Safety first. For safe care and cleaning, start with the right tools. The European Stainless Steel Development Association, or ESDA, suggests using soft sponges and microfiber cloths as the first line of defense.

Don’t clean with steel scouring pads, which can scratch. Instead choose plastic scrubbing pads for tough jobs.

Go with the grain. On stainless steel surfaces with brushed or polished finishes, always wipe and scrub in the same direction as the “grain” lines in the metal.

Better with age. The ESDA says in addition to the availability of an increasing number of fingerprint-proof finishes, regular stainless steel shows fewer fingerprints over time. Patience is a virtue.

Stainless solutions. When it comes to choosing cleaning products, Mindi DiNunno, owner of Polished 2 Perfection, says whatever you decide, the key to cleaning is sticking to it. “Stay consistent,” she says. “Most cleansers don’t blend together well, and it makes it much harder to keep perfect. For appliances, we use CLR [Stainless Steel Cleaner]. It will clean off any hard-water stains from the water and ice dispenser and any drips or food.” 

Like the other experts, she says to make sure to go with the grain.

Since products containing chloride can be harmful to the protective finish on stainless steel, the ESDA advises using the following:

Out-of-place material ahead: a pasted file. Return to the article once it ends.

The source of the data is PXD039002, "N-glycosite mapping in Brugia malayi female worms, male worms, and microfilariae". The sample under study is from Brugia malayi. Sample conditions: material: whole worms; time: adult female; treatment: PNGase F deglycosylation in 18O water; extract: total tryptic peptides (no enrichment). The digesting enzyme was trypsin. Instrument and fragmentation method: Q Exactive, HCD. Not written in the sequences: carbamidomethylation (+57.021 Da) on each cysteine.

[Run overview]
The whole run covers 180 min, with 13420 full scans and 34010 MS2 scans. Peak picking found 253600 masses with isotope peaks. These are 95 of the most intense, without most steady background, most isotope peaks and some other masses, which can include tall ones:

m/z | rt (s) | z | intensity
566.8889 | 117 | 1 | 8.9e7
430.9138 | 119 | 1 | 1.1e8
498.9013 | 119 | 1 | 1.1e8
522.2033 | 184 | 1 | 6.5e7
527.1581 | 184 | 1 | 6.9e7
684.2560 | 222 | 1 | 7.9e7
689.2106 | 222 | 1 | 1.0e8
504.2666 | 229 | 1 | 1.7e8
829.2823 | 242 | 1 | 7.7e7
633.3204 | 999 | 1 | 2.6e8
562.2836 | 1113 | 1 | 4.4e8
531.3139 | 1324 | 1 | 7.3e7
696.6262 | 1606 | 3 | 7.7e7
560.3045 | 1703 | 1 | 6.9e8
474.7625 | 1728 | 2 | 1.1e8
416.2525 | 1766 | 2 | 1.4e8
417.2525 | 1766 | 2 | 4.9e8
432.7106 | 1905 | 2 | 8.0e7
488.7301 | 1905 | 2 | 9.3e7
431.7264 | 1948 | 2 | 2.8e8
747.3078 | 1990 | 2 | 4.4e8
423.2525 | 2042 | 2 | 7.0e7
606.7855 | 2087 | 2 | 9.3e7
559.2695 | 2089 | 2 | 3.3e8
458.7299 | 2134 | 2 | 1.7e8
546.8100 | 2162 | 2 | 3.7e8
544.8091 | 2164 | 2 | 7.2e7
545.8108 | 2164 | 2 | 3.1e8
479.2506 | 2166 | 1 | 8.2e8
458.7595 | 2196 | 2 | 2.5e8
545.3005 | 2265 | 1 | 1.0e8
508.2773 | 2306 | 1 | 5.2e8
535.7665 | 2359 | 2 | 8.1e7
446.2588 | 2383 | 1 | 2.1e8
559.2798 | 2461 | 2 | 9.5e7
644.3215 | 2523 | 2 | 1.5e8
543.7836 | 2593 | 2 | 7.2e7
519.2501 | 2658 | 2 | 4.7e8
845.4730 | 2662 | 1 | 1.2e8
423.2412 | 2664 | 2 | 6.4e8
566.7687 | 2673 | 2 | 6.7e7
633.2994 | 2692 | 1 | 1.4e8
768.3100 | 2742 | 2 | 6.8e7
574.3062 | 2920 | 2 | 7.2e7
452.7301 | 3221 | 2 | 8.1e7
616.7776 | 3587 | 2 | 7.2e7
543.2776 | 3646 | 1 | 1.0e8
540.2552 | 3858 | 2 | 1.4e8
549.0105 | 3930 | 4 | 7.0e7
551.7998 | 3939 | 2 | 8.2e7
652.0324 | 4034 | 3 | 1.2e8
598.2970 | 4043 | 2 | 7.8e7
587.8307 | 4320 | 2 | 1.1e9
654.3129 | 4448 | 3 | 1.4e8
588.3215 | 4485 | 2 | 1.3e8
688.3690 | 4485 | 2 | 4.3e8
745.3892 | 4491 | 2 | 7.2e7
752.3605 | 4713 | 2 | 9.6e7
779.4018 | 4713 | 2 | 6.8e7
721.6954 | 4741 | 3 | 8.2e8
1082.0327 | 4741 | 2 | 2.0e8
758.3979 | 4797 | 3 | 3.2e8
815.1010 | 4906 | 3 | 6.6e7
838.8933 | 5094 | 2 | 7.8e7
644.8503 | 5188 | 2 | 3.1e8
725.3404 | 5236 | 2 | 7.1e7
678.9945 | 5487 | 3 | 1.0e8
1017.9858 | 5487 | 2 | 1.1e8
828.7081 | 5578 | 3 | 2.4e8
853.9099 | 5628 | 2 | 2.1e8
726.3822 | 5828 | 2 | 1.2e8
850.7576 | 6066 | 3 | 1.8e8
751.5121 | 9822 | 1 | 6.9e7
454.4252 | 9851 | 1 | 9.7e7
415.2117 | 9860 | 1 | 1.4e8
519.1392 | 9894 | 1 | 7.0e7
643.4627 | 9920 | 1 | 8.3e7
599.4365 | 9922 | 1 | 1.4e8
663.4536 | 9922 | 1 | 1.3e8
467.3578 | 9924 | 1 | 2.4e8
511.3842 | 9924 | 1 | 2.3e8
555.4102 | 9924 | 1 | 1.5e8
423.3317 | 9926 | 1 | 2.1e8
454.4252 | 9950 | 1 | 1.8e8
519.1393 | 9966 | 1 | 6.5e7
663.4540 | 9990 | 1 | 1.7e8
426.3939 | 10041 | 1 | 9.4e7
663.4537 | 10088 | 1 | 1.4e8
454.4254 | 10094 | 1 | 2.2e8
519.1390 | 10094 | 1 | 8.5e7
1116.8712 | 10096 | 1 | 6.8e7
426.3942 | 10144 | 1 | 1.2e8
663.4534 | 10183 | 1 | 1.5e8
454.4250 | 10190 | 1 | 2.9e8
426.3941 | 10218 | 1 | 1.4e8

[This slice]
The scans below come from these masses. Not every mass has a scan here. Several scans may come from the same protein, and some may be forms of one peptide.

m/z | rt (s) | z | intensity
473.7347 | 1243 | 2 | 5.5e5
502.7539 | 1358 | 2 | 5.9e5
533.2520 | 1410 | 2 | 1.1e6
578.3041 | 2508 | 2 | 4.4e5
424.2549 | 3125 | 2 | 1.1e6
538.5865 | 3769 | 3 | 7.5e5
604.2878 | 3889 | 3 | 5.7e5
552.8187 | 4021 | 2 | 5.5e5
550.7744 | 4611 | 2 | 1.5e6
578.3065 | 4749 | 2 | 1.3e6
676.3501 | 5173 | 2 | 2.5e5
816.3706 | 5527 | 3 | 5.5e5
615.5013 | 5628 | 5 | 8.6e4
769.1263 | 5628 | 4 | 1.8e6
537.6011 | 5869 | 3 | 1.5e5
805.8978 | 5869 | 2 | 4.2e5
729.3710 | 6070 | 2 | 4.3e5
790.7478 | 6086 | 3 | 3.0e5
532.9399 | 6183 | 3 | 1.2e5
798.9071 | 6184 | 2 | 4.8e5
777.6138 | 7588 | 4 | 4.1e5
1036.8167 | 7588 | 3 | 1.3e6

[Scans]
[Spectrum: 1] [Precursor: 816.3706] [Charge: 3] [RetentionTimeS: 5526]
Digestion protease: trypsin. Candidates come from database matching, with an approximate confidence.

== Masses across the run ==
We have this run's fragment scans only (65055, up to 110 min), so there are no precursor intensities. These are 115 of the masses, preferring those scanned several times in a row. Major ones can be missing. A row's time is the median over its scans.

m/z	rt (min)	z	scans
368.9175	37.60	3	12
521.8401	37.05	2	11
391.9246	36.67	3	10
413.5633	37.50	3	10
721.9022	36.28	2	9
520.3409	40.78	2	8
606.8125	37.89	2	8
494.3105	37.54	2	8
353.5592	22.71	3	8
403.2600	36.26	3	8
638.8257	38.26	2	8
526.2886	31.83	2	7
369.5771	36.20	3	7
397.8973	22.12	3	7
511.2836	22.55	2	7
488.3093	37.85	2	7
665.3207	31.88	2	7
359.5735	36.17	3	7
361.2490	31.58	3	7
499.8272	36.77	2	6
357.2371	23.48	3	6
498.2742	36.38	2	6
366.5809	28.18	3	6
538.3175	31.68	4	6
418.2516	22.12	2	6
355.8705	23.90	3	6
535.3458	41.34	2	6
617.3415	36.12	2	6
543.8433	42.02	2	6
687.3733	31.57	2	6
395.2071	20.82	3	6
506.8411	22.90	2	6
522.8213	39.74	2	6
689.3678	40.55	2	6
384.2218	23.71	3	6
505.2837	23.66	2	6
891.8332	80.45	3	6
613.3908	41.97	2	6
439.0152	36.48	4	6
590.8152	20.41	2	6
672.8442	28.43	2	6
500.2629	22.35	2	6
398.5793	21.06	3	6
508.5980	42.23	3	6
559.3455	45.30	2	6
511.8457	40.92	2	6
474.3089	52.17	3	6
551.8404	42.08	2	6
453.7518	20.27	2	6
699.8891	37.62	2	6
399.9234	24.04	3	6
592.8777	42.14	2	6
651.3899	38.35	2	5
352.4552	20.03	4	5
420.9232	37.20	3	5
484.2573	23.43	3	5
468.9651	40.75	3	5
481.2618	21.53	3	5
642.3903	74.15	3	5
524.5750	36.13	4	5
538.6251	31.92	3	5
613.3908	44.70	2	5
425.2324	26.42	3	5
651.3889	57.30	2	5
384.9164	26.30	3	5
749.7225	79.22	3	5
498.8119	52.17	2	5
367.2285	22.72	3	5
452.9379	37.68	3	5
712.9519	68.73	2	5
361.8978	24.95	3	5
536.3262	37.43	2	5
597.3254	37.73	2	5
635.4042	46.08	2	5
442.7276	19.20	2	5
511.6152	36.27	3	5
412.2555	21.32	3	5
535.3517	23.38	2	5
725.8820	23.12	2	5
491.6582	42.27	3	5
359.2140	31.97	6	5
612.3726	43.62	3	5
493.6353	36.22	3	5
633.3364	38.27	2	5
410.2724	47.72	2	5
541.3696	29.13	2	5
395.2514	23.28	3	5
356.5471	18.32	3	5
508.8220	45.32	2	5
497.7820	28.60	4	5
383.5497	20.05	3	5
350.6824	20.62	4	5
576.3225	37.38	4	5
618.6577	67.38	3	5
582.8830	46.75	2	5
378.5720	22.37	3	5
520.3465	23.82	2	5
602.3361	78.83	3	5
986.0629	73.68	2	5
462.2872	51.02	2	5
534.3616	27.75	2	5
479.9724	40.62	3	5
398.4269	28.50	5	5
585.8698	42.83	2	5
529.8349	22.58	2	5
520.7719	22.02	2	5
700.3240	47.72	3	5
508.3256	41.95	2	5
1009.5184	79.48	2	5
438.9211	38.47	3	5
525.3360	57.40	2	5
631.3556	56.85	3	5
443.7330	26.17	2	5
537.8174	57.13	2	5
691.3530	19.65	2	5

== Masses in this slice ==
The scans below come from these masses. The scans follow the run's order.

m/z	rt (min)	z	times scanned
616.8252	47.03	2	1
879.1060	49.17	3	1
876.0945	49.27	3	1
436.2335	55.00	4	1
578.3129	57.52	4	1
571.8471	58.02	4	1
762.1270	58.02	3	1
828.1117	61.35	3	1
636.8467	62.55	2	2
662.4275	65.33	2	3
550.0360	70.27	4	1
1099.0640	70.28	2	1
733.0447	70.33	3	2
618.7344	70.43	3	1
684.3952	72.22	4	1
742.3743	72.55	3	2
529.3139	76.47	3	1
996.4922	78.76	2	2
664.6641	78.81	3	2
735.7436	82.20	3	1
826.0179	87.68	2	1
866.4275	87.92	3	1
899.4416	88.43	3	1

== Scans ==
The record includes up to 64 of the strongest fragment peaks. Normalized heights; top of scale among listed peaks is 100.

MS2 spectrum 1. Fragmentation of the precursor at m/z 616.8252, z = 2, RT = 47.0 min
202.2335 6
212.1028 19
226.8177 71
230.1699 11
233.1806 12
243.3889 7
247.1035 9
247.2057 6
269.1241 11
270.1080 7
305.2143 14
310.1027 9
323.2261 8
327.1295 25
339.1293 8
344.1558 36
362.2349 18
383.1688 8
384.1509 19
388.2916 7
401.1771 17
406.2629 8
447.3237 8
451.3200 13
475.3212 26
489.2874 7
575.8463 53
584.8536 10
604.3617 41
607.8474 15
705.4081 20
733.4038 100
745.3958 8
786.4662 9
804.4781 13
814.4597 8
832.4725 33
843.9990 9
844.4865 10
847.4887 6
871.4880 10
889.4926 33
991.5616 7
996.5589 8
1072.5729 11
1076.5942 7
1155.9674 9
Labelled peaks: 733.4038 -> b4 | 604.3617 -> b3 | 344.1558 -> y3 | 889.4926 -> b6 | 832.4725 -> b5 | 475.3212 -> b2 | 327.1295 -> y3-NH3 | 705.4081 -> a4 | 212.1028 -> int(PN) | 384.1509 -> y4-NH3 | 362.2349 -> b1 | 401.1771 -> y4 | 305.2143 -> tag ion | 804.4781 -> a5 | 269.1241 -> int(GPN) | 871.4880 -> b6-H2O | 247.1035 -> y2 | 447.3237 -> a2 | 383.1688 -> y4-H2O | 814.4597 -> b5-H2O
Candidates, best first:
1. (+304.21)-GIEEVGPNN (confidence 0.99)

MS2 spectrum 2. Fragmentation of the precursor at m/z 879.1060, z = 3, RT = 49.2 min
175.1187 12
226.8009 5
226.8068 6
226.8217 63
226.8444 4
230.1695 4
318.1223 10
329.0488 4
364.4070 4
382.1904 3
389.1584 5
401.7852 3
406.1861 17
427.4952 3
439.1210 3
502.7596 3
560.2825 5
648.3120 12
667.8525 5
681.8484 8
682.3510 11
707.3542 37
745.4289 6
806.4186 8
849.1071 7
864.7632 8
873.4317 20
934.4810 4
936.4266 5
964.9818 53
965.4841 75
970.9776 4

• Diluted vinegar (for cleaning limescale)
  • Baking soda (to remove coffee deposits)
  • Alcoholic solvents, such as acetone (for removing adhesives)
  • Chloride-free glass sprays (especially efficient for polished, mirror-like surfaces)
  • Commercially manufactured pastes and sprays that specify use on stainless steel

Naturally clean. For a DIY approach to cleaning using pantry items, the sustainable-living team at Eartheasy advises dampening a cloth with undiluted white vinegar or olive oil and wiping in the direction of the grain.

To clean a stainless sink, it suggests pouring club soda on an absorbent cloth to scrub, then wiping dry.

Shine on. Spray cleansers made specifically for cleaning decorative stainless steel surfaces usually contain silicone oil, and although they will remove fingerprints and smudges, they will not prevent them. The ESDA says the silicone oil can be completely removed by washing with mild soap and water. 

Using a polishing paste is another way to keep stainless sparkling. Commercially sold pastes, such as 3M Marine Metal Restorer and Polish, will create a microscopic wax layer on the surface that will make it easy to clean. Since the pastes are resistant to detergents, treatment with a polishing paste may last several months. It can be removed using alcohol on a soft cloth.

It’s important to note that pastes and sprays meant for cleaning decorative stainless steel elements — refrigerator doors, kitchen backsplashes — should not be used on pots, pans or surfaces where food is prepared.

Do not use silver dip polishes, like the ones used for cleaning jewelry, because they are corrosive to stainless steel.

The Case for Hidden Storage

Article by: Laura Gaskill

It’s easy to fall in love with beautifully styled open shelves, and to feel swayed by the convenience of keeping frequently used items sitting on the kitchen counter, bathroom sink and desk — but are these methods of storing your belongings really helpful? While there’s certainly nothing wrong with keeping things out in the open, I’ve recently been discovering that making fuller use of hidden storage makes for a cleaner, neater, more peaceful and easier-to-maintain space. Read on and see if you become convinced to give the surfaces in your home a clean sweep.